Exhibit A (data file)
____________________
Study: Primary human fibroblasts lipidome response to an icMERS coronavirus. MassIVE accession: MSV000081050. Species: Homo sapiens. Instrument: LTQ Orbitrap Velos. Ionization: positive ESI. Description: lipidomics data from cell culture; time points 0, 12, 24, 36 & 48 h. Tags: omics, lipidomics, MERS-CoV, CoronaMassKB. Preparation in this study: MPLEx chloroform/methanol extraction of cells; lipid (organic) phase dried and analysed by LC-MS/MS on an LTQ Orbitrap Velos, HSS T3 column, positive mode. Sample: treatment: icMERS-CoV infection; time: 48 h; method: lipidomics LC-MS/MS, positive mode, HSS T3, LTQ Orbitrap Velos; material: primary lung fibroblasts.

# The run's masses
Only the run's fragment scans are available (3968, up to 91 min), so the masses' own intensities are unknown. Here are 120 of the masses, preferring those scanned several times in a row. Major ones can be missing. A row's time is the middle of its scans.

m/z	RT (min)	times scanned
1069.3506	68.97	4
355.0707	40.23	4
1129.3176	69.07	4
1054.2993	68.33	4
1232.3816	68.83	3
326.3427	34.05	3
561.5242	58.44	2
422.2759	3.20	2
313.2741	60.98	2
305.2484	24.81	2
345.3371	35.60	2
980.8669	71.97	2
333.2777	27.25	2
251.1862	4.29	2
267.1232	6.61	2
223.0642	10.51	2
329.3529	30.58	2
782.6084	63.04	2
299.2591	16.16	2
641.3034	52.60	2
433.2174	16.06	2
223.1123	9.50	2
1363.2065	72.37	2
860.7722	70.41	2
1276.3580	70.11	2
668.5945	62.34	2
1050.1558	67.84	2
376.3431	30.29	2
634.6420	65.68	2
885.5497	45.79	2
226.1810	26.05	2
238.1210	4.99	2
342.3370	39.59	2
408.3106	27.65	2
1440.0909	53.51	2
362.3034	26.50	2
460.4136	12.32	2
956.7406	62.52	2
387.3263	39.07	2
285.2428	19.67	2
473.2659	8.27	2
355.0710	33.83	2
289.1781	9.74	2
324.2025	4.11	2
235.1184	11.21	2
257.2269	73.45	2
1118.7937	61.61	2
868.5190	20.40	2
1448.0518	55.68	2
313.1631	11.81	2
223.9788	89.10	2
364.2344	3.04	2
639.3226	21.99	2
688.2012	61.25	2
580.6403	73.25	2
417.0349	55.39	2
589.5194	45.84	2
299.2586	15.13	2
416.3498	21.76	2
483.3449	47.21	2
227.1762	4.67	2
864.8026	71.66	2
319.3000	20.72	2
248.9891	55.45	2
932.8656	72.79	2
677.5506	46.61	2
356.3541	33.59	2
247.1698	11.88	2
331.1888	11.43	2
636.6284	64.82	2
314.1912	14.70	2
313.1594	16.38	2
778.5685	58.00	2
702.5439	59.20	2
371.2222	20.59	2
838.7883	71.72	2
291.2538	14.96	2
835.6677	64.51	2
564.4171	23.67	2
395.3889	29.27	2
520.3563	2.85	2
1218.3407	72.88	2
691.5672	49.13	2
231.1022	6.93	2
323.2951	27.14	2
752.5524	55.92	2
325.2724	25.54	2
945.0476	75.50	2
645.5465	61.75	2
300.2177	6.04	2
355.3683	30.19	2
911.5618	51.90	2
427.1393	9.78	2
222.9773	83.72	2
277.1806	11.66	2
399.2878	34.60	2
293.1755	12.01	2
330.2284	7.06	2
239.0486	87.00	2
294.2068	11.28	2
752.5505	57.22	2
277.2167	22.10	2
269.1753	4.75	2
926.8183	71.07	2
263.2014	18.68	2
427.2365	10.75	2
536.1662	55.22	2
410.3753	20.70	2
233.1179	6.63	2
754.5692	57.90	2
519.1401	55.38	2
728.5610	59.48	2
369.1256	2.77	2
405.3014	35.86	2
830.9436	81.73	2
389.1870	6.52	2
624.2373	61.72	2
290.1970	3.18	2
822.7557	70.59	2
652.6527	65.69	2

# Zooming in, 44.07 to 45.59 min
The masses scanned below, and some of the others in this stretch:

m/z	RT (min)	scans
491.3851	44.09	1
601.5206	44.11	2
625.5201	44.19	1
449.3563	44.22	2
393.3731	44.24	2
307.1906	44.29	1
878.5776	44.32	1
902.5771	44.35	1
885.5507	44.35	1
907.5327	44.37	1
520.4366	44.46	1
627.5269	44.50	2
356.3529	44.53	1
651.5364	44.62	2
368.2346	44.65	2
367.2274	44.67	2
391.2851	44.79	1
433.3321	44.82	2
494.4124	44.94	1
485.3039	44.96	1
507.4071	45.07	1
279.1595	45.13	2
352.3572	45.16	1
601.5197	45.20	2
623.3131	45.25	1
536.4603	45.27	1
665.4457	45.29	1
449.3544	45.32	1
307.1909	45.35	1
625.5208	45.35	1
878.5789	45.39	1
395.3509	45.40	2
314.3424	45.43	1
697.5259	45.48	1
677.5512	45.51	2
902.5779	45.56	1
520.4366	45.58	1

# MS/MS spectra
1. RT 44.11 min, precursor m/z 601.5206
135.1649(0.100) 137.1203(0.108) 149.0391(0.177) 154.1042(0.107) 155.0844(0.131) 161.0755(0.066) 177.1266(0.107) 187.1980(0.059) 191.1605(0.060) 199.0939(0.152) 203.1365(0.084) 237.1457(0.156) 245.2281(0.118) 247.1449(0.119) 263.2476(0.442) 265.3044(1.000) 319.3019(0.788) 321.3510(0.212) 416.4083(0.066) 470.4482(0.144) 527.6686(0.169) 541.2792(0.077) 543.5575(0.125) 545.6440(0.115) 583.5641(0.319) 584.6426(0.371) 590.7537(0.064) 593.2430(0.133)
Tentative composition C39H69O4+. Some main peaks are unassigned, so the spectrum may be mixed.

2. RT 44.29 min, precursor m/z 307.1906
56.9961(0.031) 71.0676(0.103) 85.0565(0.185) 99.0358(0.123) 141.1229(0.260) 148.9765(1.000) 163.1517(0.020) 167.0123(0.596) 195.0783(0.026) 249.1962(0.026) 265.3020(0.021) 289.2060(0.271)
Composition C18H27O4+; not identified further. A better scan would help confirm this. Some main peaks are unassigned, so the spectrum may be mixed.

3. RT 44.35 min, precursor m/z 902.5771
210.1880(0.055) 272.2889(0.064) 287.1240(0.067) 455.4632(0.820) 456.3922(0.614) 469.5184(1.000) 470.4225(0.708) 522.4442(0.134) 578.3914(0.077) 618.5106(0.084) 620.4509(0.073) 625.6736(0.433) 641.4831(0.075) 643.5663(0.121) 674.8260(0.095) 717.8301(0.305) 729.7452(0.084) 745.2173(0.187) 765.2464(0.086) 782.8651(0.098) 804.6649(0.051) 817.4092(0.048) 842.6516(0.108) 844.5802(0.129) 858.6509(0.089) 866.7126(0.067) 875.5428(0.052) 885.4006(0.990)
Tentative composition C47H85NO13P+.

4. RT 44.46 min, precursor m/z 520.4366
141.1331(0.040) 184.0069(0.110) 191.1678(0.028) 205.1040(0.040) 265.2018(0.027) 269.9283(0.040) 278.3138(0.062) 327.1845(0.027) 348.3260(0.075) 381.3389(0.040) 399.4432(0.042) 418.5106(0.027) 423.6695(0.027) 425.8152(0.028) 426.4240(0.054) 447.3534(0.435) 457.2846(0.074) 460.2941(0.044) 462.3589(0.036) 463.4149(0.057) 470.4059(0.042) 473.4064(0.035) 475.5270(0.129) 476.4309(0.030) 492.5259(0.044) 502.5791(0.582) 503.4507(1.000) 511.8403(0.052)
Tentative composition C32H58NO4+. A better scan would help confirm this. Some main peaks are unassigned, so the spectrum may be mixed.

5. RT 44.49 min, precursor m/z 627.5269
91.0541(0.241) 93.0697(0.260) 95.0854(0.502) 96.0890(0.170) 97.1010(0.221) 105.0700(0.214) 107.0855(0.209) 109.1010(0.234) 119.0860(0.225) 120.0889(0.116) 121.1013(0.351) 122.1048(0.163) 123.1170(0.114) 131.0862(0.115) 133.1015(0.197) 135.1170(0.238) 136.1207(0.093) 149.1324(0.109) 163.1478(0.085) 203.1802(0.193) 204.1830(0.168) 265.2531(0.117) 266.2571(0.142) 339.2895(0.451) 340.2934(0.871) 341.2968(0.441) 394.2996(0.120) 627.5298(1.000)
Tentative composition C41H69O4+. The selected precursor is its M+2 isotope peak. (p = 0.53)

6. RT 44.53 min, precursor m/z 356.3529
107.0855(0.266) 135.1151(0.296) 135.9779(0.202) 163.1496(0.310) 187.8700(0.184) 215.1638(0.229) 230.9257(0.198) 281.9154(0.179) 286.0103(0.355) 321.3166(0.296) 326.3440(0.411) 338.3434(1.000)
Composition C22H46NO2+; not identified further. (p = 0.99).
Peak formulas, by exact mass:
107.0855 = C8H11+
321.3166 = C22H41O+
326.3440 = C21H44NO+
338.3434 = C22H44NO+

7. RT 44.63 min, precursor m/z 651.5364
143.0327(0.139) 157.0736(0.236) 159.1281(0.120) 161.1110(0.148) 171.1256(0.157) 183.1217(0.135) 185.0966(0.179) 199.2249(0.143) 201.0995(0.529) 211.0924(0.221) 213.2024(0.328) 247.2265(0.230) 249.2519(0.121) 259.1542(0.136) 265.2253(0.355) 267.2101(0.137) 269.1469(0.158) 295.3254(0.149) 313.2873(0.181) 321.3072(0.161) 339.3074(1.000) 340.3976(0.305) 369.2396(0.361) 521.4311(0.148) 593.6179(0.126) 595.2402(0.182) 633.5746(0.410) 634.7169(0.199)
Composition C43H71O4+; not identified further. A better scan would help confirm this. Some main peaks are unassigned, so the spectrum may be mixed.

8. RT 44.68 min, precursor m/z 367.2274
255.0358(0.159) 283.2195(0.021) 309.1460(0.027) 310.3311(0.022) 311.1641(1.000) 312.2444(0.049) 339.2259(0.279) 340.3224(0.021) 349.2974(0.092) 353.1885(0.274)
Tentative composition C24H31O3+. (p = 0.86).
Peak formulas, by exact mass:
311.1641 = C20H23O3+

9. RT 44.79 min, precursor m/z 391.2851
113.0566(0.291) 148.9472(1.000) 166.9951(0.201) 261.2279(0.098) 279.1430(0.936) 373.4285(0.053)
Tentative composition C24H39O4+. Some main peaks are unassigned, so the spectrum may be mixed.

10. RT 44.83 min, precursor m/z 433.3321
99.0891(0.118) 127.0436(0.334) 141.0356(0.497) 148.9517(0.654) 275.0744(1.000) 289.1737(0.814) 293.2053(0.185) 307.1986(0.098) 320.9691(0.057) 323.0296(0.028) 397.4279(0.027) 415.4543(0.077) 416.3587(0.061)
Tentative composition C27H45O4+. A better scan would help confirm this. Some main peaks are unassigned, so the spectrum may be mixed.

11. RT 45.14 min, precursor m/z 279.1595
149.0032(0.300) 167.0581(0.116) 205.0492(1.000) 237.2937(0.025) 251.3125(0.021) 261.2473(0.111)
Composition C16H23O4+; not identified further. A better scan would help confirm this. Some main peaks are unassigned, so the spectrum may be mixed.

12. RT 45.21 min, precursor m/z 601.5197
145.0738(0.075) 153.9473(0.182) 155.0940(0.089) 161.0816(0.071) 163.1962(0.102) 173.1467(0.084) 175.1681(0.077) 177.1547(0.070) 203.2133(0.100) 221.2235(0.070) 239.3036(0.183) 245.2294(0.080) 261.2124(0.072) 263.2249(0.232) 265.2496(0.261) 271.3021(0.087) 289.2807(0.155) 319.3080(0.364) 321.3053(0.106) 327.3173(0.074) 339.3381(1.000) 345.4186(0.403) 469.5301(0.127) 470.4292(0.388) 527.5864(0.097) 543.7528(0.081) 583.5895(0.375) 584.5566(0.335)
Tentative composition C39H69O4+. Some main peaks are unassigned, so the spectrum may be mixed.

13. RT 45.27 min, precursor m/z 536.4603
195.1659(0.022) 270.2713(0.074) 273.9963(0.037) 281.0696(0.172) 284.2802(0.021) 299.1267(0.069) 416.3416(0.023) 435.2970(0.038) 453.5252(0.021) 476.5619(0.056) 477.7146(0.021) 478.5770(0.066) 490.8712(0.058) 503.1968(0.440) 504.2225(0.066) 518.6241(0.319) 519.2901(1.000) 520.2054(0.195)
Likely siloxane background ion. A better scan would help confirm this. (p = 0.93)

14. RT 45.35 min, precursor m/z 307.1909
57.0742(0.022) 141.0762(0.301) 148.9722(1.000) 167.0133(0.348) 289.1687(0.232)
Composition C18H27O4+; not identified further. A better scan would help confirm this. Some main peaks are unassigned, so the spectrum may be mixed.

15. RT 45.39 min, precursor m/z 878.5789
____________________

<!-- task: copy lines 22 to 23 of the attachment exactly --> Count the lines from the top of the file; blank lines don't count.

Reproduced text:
782.6084	63.04	2
299.2591	16.16	2